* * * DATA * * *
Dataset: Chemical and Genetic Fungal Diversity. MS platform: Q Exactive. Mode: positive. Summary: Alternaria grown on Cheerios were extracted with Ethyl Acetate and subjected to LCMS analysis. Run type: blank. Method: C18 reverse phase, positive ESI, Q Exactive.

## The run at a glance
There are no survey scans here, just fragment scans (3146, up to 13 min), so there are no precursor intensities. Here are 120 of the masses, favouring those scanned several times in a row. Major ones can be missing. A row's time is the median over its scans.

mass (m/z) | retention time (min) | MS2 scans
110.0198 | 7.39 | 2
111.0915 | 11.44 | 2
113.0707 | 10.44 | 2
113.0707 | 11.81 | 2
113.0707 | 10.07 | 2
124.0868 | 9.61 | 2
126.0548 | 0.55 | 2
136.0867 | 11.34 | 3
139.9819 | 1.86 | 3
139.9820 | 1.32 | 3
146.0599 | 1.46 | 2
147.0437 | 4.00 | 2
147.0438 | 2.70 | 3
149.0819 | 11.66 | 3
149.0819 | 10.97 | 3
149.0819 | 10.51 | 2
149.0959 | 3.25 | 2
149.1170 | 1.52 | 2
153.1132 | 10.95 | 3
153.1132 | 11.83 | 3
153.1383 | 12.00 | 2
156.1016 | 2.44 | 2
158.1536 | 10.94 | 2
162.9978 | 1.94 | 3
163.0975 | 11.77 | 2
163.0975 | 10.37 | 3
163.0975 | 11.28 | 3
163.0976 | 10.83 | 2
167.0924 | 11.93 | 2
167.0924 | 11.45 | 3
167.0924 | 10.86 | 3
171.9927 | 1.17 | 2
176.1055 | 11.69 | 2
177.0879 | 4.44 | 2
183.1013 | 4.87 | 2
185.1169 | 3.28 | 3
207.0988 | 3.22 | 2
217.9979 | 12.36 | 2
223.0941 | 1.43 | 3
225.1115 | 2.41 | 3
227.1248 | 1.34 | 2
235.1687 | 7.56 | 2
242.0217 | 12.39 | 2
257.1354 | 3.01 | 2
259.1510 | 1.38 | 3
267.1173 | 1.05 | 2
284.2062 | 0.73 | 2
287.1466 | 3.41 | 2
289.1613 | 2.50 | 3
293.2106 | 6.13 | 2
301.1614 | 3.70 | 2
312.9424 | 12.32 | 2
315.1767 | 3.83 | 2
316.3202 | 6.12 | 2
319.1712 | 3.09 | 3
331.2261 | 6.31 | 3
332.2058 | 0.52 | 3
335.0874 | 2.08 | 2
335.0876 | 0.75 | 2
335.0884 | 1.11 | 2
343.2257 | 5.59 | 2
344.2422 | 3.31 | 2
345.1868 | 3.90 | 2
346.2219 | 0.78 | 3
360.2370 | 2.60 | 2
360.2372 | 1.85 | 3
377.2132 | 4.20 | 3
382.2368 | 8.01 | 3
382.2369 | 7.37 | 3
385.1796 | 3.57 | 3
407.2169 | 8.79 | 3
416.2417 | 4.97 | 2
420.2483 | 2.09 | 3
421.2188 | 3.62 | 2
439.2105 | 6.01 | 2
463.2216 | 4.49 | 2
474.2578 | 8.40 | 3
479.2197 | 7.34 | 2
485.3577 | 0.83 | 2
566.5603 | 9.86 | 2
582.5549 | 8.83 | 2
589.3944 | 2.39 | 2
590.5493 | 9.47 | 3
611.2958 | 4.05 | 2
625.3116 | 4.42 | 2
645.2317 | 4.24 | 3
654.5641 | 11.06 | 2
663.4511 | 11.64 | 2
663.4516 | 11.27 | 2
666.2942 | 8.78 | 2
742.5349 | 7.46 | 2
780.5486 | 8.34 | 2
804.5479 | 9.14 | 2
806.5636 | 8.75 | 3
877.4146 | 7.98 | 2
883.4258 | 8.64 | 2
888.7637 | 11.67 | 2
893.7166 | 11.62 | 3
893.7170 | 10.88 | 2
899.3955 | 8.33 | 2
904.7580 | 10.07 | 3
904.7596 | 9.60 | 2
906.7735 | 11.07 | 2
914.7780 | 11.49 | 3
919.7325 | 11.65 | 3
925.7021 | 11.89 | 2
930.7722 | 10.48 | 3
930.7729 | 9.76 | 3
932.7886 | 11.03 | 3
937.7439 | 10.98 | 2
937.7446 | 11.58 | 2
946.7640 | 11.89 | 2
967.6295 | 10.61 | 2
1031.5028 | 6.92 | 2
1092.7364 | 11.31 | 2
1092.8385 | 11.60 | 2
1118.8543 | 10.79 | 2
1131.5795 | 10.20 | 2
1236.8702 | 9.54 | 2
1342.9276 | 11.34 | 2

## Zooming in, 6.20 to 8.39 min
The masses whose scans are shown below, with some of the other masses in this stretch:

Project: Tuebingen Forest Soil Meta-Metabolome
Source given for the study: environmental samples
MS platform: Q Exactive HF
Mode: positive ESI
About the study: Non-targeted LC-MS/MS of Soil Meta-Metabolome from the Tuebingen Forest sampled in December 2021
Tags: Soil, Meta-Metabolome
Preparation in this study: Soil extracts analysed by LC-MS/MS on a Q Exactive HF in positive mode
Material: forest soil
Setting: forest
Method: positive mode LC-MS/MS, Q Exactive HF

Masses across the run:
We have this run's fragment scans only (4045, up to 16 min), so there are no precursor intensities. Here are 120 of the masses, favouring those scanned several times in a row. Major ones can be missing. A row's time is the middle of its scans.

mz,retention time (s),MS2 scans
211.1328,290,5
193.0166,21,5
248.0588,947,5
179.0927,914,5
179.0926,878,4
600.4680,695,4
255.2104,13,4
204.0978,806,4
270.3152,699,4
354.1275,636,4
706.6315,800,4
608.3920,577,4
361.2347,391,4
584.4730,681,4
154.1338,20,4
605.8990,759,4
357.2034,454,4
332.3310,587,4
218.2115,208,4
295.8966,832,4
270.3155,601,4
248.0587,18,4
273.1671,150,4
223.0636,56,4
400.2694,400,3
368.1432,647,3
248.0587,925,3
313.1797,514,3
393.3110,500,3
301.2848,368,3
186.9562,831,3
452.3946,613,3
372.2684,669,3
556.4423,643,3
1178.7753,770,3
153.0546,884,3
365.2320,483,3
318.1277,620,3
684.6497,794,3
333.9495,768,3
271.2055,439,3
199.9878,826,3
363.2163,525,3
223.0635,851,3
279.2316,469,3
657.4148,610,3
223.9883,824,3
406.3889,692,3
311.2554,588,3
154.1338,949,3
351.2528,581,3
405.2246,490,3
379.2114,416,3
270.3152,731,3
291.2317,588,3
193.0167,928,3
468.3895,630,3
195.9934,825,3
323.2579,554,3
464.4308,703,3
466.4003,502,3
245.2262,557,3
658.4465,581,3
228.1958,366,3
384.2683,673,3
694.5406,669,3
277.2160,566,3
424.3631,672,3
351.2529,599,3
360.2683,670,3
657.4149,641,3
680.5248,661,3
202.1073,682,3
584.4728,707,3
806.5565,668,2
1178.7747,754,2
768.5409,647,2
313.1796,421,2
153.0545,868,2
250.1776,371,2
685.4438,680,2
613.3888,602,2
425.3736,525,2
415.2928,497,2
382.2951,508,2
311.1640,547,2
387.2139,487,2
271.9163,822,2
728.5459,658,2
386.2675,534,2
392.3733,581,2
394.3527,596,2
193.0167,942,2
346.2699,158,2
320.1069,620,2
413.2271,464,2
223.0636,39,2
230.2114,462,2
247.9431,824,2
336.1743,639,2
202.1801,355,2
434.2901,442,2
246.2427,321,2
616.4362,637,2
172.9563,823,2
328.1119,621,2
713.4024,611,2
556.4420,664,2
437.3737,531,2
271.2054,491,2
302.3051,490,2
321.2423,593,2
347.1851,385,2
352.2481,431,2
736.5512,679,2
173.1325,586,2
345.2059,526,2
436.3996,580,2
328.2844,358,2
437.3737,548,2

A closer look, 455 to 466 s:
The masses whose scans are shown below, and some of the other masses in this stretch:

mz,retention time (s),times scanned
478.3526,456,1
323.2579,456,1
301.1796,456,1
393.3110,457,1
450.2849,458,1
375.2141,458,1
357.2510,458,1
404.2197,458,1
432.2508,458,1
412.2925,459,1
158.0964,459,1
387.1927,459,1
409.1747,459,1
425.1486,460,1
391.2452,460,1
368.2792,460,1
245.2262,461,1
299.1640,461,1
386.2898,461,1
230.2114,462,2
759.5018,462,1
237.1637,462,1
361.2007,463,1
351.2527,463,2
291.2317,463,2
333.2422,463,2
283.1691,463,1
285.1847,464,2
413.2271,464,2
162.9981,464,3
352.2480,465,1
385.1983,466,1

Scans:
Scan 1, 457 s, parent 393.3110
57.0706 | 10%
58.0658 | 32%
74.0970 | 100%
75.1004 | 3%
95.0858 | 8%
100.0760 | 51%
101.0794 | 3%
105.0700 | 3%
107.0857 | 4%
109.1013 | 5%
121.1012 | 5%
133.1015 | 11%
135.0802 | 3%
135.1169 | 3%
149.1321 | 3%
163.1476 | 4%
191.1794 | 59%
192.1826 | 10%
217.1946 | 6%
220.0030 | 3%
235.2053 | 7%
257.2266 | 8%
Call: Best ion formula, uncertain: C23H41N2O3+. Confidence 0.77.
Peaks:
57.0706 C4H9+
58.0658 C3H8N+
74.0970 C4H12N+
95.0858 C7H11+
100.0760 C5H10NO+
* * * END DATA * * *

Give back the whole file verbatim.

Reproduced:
Dataset: Chemical and Genetic Fungal Diversity. MS platform: Q Exactive. Mode: positive. Summary: Alternaria grown on Cheerios were extracted with Ethyl Acetate and subjected to LCMS analysis. Run type: blank. Method: C18 reverse phase, positive ESI, Q Exactive.

## The run at a glance
There are no survey scans here, just fragment scans (3146, up to 13 min), so there are no precursor intensities. Here are 120 of the masses, favouring those scanned several times in a row. Major ones can be missing. A row's time is the median over its scans.

mass (m/z) | retention time (min) | MS2 scans
110.0198 | 7.39 | 2
111.0915 | 11.44 | 2
113.0707 | 10.44 | 2
113.0707 | 11.81 | 2
113.0707 | 10.07 | 2
124.0868 | 9.61 | 2
126.0548 | 0.55 | 2
136.0867 | 11.34 | 3
139.9819 | 1.86 | 3
139.9820 | 1.32 | 3
146.0599 | 1.46 | 2
147.0437 | 4.00 | 2
147.0438 | 2.70 | 3
149.0819 | 11.66 | 3
149.0819 | 10.97 | 3
149.0819 | 10.51 | 2
149.0959 | 3.25 | 2
149.1170 | 1.52 | 2
153.1132 | 10.95 | 3
153.1132 | 11.83 | 3
153.1383 | 12.00 | 2
156.1016 | 2.44 | 2
158.1536 | 10.94 | 2
162.9978 | 1.94 | 3
163.0975 | 11.77 | 2
163.0975 | 10.37 | 3
163.0975 | 11.28 | 3
163.0976 | 10.83 | 2
167.0924 | 11.93 | 2
167.0924 | 11.45 | 3
167.0924 | 10.86 | 3
171.9927 | 1.17 | 2
176.1055 | 11.69 | 2
177.0879 | 4.44 | 2
183.1013 | 4.87 | 2
185.1169 | 3.28 | 3
207.0988 | 3.22 | 2
217.9979 | 12.36 | 2
223.0941 | 1.43 | 3
225.1115 | 2.41 | 3
227.1248 | 1.34 | 2
235.1687 | 7.56 | 2
242.0217 | 12.39 | 2
257.1354 | 3.01 | 2
259.1510 | 1.38 | 3
267.1173 | 1.05 | 2
284.2062 | 0.73 | 2
287.1466 | 3.41 | 2
289.1613 | 2.50 | 3
293.2106 | 6.13 | 2
301.1614 | 3.70 | 2
312.9424 | 12.32 | 2
315.1767 | 3.83 | 2
316.3202 | 6.12 | 2
319.1712 | 3.09 | 3
331.2261 | 6.31 | 3
332.2058 | 0.52 | 3
335.0874 | 2.08 | 2
335.0876 | 0.75 | 2
335.0884 | 1.11 | 2
343.2257 | 5.59 | 2
344.2422 | 3.31 | 2
345.1868 | 3.90 | 2
346.2219 | 0.78 | 3
360.2370 | 2.60 | 2
360.2372 | 1.85 | 3
377.2132 | 4.20 | 3
382.2368 | 8.01 | 3
382.2369 | 7.37 | 3
385.1796 | 3.57 | 3
407.2169 | 8.79 | 3
416.2417 | 4.97 | 2
420.2483 | 2.09 | 3
421.2188 | 3.62 | 2
439.2105 | 6.01 | 2
463.2216 | 4.49 | 2
474.2578 | 8.40 | 3
479.2197 | 7.34 | 2
485.3577 | 0.83 | 2
566.5603 | 9.86 | 2
582.5549 | 8.83 | 2
589.3944 | 2.39 | 2
590.5493 | 9.47 | 3
611.2958 | 4.05 | 2
625.3116 | 4.42 | 2
645.2317 | 4.24 | 3
654.5641 | 11.06 | 2
663.4511 | 11.64 | 2
663.4516 | 11.27 | 2
666.2942 | 8.78 | 2
742.5349 | 7.46 | 2
780.5486 | 8.34 | 2
804.5479 | 9.14 | 2
806.5636 | 8.75 | 3
877.4146 | 7.98 | 2
883.4258 | 8.64 | 2
888.7637 | 11.67 | 2
893.7166 | 11.62 | 3
893.7170 | 10.88 | 2
899.3955 | 8.33 | 2
904.7580 | 10.07 | 3
904.7596 | 9.60 | 2
906.7735 | 11.07 | 2
914.7780 | 11.49 | 3
919.7325 | 11.65 | 3
925.7021 | 11.89 | 2
930.7722 | 10.48 | 3
930.7729 | 9.76 | 3
932.7886 | 11.03 | 3
937.7439 | 10.98 | 2
937.7446 | 11.58 | 2
946.7640 | 11.89 | 2
967.6295 | 10.61 | 2
1031.5028 | 6.92 | 2
1092.7364 | 11.31 | 2
1092.8385 | 11.60 | 2
1118.8543 | 10.79 | 2
1131.5795 | 10.20 | 2
1236.8702 | 9.54 | 2
1342.9276 | 11.34 | 2

## Zooming in, 6.20 to 8.39 min
The masses whose scans are shown below, with some of the other masses in this stretch:

Project: Tuebingen Forest Soil Meta-Metabolome
Source given for the study: environmental samples
MS platform: Q Exactive HF
Mode: positive ESI
About the study: Non-targeted LC-MS/MS of Soil Meta-Metabolome from the Tuebingen Forest sampled in December 2021
Tags: Soil, Meta-Metabolome
Preparation in this study: Soil extracts analysed by LC-MS/MS on a Q Exactive HF in positive mode
Material: forest soil
Setting: forest
Method: positive mode LC-MS/MS, Q Exactive HF

Masses across the run:
We have this run's fragment scans only (4045, up to 16 min), so there are no precursor intensities. Here are 120 of the masses, favouring those scanned several times in a row. Major ones can be missing. A row's time is the middle of its scans.

mz,retention time (s),MS2 scans
211.1328,290,5
193.0166,21,5
248.0588,947,5
179.0927,914,5
179.0926,878,4
600.4680,695,4
255.2104,13,4
204.0978,806,4
270.3152,699,4
354.1275,636,4
706.6315,800,4
608.3920,577,4
361.2347,391,4
584.4730,681,4
154.1338,20,4
605.8990,759,4
357.2034,454,4
332.3310,587,4
218.2115,208,4
295.8966,832,4
270.3155,601,4
248.0587,18,4
273.1671,150,4
223.0636,56,4
400.2694,400,3
368.1432,647,3
248.0587,925,3
313.1797,514,3
393.3110,500,3
301.2848,368,3
186.9562,831,3
452.3946,613,3
372.2684,669,3
556.4423,643,3
1178.7753,770,3
153.0546,884,3
365.2320,483,3
318.1277,620,3
684.6497,794,3
333.9495,768,3
271.2055,439,3
199.9878,826,3
363.2163,525,3
223.0635,851,3
279.2316,469,3
657.4148,610,3
223.9883,824,3
406.3889,692,3
311.2554,588,3
154.1338,949,3
351.2528,581,3
405.2246,490,3
379.2114,416,3
270.3152,731,3
291.2317,588,3
193.0167,928,3
468.3895,630,3
195.9934,825,3
323.2579,554,3
464.4308,703,3
466.4003,502,3
245.2262,557,3
658.4465,581,3
228.1958,366,3
384.2683,673,3
694.5406,669,3
277.2160,566,3
424.3631,672,3
351.2529,599,3
360.2683,670,3
657.4149,641,3
680.5248,661,3
202.1073,682,3
584.4728,707,3
806.5565,668,2
1178.7747,754,2
768.5409,647,2
313.1796,421,2
153.0545,868,2
250.1776,371,2
685.4438,680,2
613.3888,602,2
425.3736,525,2
415.2928,497,2
382.2951,508,2
311.1640,547,2
387.2139,487,2
271.9163,822,2
728.5459,658,2
386.2675,534,2
392.3733,581,2
394.3527,596,2
193.0167,942,2
346.2699,158,2
320.1069,620,2
413.2271,464,2
223.0636,39,2
230.2114,462,2
247.9431,824,2
336.1743,639,2
202.1801,355,2
434.2901,442,2
246.2427,321,2
616.4362,637,2
172.9563,823,2
328.1119,621,2
713.4024,611,2
556.4420,664,2
437.3737,531,2
271.2054,491,2
302.3051,490,2
321.2423,593,2
347.1851,385,2
352.2481,431,2
736.5512,679,2
173.1325,586,2
345.2059,526,2
436.3996,580,2
328.2844,358,2
437.3737,548,2

A closer look, 455 to 466 s:
The masses whose scans are shown below, and some of the other masses in this stretch:

mz,retention time (s),times scanned
478.3526,456,1
323.2579,456,1
301.1796,456,1
393.3110,457,1
450.2849,458,1
375.2141,458,1
357.2510,458,1
404.2197,458,1
432.2508,458,1
412.2925,459,1
158.0964,459,1
387.1927,459,1
409.1747,459,1
425.1486,460,1
391.2452,460,1
368.2792,460,1
245.2262,461,1
299.1640,461,1
386.2898,461,1
230.2114,462,2
759.5018,462,1
237.1637,462,1
361.2007,463,1
351.2527,463,2
291.2317,463,2
333.2422,463,2
283.1691,463,1
285.1847,464,2
413.2271,464,2
162.9981,464,3
352.2480,465,1
385.1983,466,1

Scans:
Scan 1, 457 s, parent 393.3110
57.0706 | 10%
58.0658 | 32%
74.0970 | 100%
75.1004 | 3%
95.0858 | 8%
100.0760 | 51%
101.0794 | 3%
105.0700 | 3%
107.0857 | 4%
109.1013 | 5%
121.1012 | 5%
133.1015 | 11%
135.0802 | 3%
135.1169 | 3%
149.1321 | 3%
163.1476 | 4%
191.1794 | 59%
192.1826 | 10%
217.1946 | 6%
220.0030 | 3%
235.2053 | 7%
257.2266 | 8%
Call: Best ion formula, uncertain: C23H41N2O3+. Confidence 0.77.
Peaks:
57.0706 C4H9+
58.0658 C3H8N+
74.0970 C4H12N+
95.0858 C7H11+
100.0760 C5H10NO+